Part of our services is a guarantee towards our clients: if the candidate chooses to stop within six months, we find a replacement free of charge.
Every month I meet a few: people who are considering becoming freelance contractors. During the crisis there were many who were between jobs, and now there are those who are done in their current position. As we recruit for permanent as well as for interim positions we are often involved in brainstorming. The following aspects are almost always mentioned in our brainstorming:
- Salary is not the same as revenue: the bottom line is calculated differently and the contractor has to take many new things into consideration: taxes, expenses, insurance, vacation, education, not having an assignment, etc. For the contractors in our market who are always in an assignment, the bottom line is better than when they would be employed;
- Unemployed have to talk to the body that pays their benefits (in The Netherlands UWV). Long term rights might be harmed by accepting a short term assignment;
- The paperwork is not as elaborate as one might expect. The Chambers of Commerce are quite cooperative;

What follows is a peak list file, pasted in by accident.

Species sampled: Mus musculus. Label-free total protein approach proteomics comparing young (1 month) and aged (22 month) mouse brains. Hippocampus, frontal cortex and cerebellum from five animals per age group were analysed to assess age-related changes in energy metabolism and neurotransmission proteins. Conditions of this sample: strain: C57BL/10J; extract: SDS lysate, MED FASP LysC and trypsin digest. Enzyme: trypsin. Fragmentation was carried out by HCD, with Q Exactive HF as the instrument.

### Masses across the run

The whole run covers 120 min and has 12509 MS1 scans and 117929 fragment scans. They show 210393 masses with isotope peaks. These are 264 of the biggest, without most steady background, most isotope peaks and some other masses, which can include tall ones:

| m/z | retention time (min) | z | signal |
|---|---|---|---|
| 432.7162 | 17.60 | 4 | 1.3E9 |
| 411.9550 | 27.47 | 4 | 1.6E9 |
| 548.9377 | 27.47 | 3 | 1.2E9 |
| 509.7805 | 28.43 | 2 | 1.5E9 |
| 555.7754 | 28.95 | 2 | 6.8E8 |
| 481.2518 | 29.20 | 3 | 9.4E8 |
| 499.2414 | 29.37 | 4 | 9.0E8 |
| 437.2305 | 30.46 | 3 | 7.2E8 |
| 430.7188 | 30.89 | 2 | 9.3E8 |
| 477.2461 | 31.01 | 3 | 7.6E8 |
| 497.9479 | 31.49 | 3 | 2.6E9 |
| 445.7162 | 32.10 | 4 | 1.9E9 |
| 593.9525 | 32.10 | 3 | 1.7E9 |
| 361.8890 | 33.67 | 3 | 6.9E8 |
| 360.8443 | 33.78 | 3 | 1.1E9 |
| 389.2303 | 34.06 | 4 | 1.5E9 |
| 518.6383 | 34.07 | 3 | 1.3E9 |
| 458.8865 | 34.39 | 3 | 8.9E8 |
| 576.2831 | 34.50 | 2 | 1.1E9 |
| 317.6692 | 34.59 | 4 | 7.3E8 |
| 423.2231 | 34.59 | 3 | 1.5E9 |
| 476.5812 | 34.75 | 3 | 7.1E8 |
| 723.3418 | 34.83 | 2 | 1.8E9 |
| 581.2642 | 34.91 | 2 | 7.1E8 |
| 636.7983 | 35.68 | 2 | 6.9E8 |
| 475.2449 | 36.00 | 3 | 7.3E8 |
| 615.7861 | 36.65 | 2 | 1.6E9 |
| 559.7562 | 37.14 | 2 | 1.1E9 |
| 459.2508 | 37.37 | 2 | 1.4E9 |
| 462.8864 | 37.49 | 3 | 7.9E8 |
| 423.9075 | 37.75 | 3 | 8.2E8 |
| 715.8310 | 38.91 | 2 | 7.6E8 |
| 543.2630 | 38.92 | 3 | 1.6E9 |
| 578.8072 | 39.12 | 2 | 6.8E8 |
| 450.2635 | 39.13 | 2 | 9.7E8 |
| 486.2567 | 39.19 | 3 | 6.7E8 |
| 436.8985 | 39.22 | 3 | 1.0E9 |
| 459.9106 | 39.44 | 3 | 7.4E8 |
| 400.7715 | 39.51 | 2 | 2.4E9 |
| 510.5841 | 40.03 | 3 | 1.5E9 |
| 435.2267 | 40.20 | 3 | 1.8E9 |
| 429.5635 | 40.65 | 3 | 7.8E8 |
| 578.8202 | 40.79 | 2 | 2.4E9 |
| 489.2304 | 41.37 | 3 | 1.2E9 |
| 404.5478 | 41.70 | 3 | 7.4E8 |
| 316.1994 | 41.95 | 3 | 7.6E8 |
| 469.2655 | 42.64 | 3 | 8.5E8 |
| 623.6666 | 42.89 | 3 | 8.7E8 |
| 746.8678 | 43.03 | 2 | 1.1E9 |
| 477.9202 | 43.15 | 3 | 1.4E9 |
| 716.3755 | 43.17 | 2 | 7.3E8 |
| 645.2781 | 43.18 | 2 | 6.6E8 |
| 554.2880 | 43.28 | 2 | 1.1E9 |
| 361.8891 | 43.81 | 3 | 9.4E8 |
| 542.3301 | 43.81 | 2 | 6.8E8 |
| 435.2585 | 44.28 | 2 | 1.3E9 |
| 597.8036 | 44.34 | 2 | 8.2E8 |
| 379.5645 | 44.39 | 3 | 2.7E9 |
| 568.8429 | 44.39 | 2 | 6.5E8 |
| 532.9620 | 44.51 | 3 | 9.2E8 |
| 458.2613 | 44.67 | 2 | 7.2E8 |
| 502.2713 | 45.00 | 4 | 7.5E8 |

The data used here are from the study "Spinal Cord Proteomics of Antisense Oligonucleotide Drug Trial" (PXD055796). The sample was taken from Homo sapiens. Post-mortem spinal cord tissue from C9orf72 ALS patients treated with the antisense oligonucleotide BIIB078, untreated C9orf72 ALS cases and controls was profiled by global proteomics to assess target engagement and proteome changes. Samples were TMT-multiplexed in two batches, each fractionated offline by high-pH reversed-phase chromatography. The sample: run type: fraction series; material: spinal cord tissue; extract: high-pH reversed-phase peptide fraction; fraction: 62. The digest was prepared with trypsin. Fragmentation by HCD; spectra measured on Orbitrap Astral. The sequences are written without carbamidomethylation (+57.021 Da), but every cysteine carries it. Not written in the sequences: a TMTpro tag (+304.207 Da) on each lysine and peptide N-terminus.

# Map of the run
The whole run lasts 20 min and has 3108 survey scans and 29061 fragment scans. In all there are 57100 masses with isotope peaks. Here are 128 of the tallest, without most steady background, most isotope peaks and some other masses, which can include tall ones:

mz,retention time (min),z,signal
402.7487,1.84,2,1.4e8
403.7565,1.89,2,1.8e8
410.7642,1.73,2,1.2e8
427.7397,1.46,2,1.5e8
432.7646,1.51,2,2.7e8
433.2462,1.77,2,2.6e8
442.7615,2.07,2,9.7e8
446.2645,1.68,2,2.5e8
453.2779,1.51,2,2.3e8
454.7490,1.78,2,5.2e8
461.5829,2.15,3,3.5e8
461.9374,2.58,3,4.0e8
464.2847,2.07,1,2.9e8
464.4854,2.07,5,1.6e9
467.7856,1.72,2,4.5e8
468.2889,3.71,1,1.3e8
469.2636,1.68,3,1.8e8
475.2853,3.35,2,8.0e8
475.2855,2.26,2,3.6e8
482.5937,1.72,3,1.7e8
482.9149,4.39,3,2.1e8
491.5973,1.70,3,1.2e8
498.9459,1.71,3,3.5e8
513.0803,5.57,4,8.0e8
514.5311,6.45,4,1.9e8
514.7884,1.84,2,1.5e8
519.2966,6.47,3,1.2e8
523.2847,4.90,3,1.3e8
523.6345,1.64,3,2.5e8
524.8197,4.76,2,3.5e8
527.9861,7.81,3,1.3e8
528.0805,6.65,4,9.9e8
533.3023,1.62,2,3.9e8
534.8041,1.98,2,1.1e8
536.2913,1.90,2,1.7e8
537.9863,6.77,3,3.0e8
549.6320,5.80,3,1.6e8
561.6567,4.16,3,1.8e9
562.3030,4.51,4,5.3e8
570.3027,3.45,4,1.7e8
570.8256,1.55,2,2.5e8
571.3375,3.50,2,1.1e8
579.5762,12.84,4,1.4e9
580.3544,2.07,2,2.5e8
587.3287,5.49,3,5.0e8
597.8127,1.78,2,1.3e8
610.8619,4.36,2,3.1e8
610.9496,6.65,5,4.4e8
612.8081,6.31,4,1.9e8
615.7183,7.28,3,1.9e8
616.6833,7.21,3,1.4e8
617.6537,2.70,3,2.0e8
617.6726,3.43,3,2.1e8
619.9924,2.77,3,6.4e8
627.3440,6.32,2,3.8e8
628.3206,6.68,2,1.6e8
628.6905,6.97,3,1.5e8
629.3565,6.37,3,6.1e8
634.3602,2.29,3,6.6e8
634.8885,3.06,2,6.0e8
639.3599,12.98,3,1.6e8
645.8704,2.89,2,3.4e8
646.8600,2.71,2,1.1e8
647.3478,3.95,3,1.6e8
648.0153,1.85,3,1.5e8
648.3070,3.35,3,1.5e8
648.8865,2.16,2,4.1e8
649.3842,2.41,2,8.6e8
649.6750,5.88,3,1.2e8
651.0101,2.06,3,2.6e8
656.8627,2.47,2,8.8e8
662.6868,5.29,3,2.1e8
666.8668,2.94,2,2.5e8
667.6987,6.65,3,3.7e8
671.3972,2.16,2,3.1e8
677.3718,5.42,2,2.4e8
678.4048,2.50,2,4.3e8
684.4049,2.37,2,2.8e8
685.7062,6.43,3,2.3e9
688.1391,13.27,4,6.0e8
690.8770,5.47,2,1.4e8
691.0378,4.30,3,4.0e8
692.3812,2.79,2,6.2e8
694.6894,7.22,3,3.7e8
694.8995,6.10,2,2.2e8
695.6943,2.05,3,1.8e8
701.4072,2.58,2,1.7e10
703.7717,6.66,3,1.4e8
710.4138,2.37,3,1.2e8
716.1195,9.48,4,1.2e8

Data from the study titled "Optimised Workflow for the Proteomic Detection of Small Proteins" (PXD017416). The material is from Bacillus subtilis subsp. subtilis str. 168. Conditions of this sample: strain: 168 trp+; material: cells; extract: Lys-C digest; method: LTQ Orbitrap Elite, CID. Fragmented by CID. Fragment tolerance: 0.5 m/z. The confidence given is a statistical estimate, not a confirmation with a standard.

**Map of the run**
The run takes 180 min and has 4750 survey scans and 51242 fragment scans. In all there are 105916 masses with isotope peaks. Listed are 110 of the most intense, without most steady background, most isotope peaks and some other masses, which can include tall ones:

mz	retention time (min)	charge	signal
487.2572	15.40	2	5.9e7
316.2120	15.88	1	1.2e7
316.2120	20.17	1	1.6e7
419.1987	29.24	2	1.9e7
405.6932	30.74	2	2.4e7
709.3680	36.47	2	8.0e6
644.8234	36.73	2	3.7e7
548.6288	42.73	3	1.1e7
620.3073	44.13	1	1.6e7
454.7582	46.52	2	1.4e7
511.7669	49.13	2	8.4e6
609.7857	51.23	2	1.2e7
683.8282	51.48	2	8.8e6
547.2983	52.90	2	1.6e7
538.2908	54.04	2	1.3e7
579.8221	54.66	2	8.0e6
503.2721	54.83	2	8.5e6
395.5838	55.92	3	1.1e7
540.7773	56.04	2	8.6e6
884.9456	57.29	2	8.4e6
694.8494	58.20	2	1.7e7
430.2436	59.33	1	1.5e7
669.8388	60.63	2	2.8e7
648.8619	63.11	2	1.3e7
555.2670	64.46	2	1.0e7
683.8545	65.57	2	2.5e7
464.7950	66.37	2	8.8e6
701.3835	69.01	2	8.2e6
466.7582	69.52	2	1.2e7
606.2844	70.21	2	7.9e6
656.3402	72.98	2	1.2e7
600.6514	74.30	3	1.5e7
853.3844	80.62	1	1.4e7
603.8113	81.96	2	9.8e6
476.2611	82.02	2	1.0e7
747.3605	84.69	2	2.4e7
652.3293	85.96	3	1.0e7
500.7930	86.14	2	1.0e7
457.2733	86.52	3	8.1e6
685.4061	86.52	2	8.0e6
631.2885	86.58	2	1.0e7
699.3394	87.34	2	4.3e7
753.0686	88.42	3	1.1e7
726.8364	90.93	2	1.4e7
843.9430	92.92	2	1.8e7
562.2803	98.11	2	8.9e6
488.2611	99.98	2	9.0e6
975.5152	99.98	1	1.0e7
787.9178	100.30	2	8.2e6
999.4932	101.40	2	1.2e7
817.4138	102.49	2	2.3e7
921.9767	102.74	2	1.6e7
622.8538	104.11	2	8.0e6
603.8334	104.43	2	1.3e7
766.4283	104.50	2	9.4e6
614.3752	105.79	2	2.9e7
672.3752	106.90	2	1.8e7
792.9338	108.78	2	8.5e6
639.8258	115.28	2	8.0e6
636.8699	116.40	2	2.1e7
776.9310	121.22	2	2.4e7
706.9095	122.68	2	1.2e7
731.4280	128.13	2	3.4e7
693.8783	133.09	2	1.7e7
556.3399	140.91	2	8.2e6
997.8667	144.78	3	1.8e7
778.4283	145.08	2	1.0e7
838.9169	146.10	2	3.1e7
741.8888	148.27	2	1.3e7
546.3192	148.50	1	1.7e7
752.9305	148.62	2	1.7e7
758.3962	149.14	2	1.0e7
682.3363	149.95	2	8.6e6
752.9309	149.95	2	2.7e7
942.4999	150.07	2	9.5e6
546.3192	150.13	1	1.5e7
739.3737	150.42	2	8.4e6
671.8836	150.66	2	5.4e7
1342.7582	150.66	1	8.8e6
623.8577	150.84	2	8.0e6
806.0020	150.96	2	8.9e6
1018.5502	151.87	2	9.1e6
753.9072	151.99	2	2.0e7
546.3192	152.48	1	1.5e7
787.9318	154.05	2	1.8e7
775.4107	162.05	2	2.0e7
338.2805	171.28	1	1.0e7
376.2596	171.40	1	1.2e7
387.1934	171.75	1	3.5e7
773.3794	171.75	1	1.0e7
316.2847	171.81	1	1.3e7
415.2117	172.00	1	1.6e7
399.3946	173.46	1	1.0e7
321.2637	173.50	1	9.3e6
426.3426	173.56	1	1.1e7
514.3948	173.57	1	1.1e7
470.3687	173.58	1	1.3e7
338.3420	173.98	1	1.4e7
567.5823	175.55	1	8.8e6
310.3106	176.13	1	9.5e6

- The contractor is never part of the team, always a bystander;
- The client will not invest in the development of a contractor, that is his/her own responsibility. Most likely the hired contractor will be overqualified, being able to hit the ground running;
- A special and recognizable skill, like knowing a certain software or funding type, is an asset that might land the assignment but can also lead to the contractor being a “one trick pony”;
- The contractor has the chance to work in various environments, and will almost always be in a position where one can impact: transitions and crisis management;
- Recruiters for interim managers and other intermediaries deserve their fee and are a good channel to land an assignment. Be aware that the actual client will judge the performance upon the client fee, not the fee paid to the contractor. Asking about the fee level makes sense;
Finally the most important aspect in becoming a contractor or not: being able to handle the stress that comes with not having an assignment. Is there a savings account one can rely on or an alternative source of funding?
The list is not comprehensive. What do you think should be added and what are your experiences with the above?
Pieter de Kiewit